Across the city streets and highways of the United States, drivers get behind the wheel and assume they can safely multitask while on the road. This could mean having breakfast on the way to school or munching on dinner on the way home after a long shift at work. But while this might seem like an efficient practice, eating or drinking while driving can quickly become a distraction.
How your bag of chips can distract you
When a driver takes a sip of coffee or reaches into the passenger seat to grab a chip, it can lead to a deadly distraction, such as:
- Manual distractions: Acts like adjusting the vehicle’s navigation or audio system or simply reaching for a travel mug full of coffee are examples of manual distractions. When the driver takes their hands off the steering wheel, they lose the ability to quickly react to and navigate around danger.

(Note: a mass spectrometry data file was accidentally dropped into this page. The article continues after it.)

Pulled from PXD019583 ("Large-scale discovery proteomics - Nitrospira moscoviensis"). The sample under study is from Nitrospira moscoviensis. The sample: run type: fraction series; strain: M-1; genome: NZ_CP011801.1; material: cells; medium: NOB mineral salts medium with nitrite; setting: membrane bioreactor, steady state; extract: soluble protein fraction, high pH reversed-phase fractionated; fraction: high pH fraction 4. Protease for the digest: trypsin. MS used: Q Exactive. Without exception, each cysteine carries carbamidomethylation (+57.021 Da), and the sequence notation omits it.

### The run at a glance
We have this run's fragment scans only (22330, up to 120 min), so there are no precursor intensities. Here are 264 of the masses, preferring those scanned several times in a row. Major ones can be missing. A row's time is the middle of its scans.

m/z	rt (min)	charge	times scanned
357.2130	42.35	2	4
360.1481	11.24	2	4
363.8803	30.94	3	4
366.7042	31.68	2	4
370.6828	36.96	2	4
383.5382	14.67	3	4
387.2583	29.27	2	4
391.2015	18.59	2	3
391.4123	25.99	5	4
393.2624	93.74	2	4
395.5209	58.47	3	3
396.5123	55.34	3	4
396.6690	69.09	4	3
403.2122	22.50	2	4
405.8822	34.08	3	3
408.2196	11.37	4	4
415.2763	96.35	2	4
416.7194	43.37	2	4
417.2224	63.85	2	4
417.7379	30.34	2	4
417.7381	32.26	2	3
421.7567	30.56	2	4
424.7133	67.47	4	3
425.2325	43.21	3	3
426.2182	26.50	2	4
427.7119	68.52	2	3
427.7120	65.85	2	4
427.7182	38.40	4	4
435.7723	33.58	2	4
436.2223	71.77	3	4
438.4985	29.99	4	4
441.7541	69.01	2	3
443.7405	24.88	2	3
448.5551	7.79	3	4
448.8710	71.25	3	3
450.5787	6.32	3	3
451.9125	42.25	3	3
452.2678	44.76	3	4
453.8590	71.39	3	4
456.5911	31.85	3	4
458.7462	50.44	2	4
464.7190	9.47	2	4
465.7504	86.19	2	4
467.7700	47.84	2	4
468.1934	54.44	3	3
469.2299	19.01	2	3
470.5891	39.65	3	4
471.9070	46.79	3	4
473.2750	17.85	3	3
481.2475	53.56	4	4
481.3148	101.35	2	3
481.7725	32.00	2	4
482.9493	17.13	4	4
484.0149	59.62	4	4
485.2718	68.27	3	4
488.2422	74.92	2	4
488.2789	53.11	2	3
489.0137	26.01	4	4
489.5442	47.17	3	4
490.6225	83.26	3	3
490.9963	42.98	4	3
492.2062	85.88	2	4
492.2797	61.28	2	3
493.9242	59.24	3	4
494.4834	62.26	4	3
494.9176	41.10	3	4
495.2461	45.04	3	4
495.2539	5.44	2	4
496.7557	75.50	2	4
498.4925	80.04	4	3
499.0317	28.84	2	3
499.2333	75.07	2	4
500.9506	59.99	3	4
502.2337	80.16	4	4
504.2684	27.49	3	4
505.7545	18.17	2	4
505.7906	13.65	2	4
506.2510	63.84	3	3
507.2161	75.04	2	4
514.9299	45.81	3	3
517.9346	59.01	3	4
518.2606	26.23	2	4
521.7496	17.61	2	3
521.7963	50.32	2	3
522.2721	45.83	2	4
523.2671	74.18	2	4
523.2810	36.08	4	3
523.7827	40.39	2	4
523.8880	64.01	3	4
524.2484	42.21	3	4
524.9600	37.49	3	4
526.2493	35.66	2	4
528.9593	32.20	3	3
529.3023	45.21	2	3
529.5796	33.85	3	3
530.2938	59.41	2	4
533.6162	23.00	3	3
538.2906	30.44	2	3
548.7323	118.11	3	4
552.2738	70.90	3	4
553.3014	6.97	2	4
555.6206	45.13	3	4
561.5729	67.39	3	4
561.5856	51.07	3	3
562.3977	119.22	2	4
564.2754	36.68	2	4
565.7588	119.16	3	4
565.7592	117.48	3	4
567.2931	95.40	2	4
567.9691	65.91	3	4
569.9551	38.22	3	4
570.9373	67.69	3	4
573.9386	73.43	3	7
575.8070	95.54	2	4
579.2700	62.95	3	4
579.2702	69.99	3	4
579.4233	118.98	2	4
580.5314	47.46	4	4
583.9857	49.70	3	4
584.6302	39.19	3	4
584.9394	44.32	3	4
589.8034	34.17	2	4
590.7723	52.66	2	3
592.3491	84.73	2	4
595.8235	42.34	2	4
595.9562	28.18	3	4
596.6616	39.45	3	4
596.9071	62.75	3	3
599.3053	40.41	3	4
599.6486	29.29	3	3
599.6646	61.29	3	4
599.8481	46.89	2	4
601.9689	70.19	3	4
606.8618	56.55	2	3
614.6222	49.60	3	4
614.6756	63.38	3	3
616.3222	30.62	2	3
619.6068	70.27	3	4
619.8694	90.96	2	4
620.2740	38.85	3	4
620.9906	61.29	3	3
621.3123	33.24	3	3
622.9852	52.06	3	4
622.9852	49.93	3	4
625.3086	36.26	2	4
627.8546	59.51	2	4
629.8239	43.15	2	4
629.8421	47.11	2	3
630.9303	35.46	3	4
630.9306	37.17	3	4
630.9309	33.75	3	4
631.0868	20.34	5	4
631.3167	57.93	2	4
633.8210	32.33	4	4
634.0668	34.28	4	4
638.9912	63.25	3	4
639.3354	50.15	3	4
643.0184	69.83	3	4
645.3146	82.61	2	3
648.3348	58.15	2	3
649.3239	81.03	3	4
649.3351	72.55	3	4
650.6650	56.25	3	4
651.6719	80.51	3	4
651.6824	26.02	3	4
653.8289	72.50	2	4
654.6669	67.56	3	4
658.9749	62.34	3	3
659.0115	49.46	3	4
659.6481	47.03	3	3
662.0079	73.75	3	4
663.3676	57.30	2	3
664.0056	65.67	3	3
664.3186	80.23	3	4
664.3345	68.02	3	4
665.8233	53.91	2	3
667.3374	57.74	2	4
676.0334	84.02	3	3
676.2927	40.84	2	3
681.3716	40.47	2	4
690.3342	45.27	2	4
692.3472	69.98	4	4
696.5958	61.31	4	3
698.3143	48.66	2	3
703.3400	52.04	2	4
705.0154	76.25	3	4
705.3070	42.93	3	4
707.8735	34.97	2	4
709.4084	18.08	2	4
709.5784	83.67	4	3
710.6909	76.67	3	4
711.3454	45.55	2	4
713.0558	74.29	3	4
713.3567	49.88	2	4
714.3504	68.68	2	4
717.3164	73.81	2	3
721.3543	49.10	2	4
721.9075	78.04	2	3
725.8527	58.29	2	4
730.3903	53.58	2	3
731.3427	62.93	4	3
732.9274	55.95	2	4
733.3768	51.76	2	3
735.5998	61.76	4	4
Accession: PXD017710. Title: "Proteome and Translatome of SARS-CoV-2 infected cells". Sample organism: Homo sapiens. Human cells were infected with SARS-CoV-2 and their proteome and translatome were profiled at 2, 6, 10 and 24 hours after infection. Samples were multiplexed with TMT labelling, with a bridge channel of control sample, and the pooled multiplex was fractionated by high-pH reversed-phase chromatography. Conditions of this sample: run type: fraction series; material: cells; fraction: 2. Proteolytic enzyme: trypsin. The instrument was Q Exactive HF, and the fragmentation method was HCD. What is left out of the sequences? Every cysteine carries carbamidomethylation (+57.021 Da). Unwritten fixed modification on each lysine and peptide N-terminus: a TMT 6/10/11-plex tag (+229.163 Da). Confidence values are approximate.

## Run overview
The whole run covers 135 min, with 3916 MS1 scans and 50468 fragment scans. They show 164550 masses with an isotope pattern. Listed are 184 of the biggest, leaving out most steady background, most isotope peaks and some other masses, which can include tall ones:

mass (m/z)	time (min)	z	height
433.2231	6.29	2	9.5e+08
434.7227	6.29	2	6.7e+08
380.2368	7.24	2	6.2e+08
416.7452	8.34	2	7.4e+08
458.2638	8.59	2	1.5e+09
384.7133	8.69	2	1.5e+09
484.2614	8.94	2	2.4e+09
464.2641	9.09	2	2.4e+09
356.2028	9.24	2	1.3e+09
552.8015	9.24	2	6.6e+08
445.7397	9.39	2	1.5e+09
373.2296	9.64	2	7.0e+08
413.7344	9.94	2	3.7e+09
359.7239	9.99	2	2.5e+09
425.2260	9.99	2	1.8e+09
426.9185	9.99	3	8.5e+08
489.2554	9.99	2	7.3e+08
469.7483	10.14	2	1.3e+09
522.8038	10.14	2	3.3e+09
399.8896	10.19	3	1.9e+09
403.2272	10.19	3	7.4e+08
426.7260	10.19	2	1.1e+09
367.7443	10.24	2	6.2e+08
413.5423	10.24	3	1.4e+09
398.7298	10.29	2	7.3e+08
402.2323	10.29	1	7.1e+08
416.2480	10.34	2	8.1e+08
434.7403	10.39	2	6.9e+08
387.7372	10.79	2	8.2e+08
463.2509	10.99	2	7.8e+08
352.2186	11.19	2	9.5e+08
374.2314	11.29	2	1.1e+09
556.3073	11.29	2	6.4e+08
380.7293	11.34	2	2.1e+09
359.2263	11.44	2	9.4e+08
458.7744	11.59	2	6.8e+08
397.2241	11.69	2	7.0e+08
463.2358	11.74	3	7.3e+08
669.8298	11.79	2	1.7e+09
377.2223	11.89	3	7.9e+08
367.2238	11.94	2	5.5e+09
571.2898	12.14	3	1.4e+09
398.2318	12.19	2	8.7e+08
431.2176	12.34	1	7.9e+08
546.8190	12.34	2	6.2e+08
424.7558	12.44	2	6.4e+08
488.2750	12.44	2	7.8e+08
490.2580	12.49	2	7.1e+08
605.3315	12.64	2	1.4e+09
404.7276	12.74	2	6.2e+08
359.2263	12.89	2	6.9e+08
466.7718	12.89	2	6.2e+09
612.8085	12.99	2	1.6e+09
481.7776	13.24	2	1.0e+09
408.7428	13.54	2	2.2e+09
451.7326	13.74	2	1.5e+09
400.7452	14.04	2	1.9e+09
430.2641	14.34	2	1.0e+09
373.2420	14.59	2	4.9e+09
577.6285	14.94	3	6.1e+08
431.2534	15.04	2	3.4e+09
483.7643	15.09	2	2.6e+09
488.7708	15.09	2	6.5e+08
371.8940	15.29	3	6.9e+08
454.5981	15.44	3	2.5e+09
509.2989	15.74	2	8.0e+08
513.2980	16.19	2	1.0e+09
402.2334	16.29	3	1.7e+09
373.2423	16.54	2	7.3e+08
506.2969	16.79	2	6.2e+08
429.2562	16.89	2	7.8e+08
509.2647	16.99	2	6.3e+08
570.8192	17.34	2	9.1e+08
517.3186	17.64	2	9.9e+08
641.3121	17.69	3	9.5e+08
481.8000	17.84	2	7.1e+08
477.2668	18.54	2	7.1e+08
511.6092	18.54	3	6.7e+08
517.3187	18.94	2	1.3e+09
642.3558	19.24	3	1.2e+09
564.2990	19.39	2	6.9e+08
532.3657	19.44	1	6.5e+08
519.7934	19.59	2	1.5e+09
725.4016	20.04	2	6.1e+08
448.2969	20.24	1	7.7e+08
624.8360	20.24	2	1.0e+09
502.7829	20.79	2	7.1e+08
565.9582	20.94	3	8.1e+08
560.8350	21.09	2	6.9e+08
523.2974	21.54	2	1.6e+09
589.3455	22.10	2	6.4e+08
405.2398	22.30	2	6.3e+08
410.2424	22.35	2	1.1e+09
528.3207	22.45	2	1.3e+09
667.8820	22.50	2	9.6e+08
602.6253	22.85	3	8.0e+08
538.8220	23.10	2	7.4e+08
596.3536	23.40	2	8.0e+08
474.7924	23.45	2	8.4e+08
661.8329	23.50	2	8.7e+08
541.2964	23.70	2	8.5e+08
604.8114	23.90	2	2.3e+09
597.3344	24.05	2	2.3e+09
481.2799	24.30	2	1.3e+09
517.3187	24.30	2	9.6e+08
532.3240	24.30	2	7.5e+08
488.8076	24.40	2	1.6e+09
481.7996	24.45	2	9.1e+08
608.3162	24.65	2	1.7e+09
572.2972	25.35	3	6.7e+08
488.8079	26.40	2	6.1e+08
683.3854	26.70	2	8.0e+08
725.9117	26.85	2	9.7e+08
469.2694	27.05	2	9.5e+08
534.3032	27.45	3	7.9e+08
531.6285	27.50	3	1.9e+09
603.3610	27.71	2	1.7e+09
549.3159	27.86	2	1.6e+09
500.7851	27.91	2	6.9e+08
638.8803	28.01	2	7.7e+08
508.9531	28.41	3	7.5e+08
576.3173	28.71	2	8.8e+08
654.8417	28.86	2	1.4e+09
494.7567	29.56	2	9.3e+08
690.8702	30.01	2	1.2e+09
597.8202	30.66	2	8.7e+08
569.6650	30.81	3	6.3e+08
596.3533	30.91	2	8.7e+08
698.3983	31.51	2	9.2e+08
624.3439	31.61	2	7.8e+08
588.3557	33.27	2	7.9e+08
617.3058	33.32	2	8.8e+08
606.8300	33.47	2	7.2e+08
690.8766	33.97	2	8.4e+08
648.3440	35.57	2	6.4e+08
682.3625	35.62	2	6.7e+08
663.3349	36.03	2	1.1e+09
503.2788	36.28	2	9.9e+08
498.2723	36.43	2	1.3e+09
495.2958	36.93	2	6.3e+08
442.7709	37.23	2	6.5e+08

- Visual distraction: These are activities that force the driver to look away from the road. This could be looking into the passenger seat to pick their next bite of food or looking into the center console to grab their mug of coffee. Additionally, food items tend to splash and spill causing the distracted driver to look away from the road to the mess.
- Cognitive distraction: While these are more challenging to quantify, any activity that pulls a driver’s mind from the action of safely navigating the road becomes a cognitive distraction. This could be thinking about their next bite of food, whether they have enough coffee to make it to work or mentally planning where they will grab dinner on the way home. If a driver is not thinking about the road, it is a distraction.
Any action that takes a driver’s attention from the road, eyes from the surroundings or hands from the control surfaces quickly becomes a deadly distraction. Depending on factors such as vehicle size and driving speed, road collisions can lead to devastating injuries such as brain injuries, spinal cord injuries, or amputations. Do not hesitate to learn more about legal options for monetary compensation after a collision caused by a distracted driver.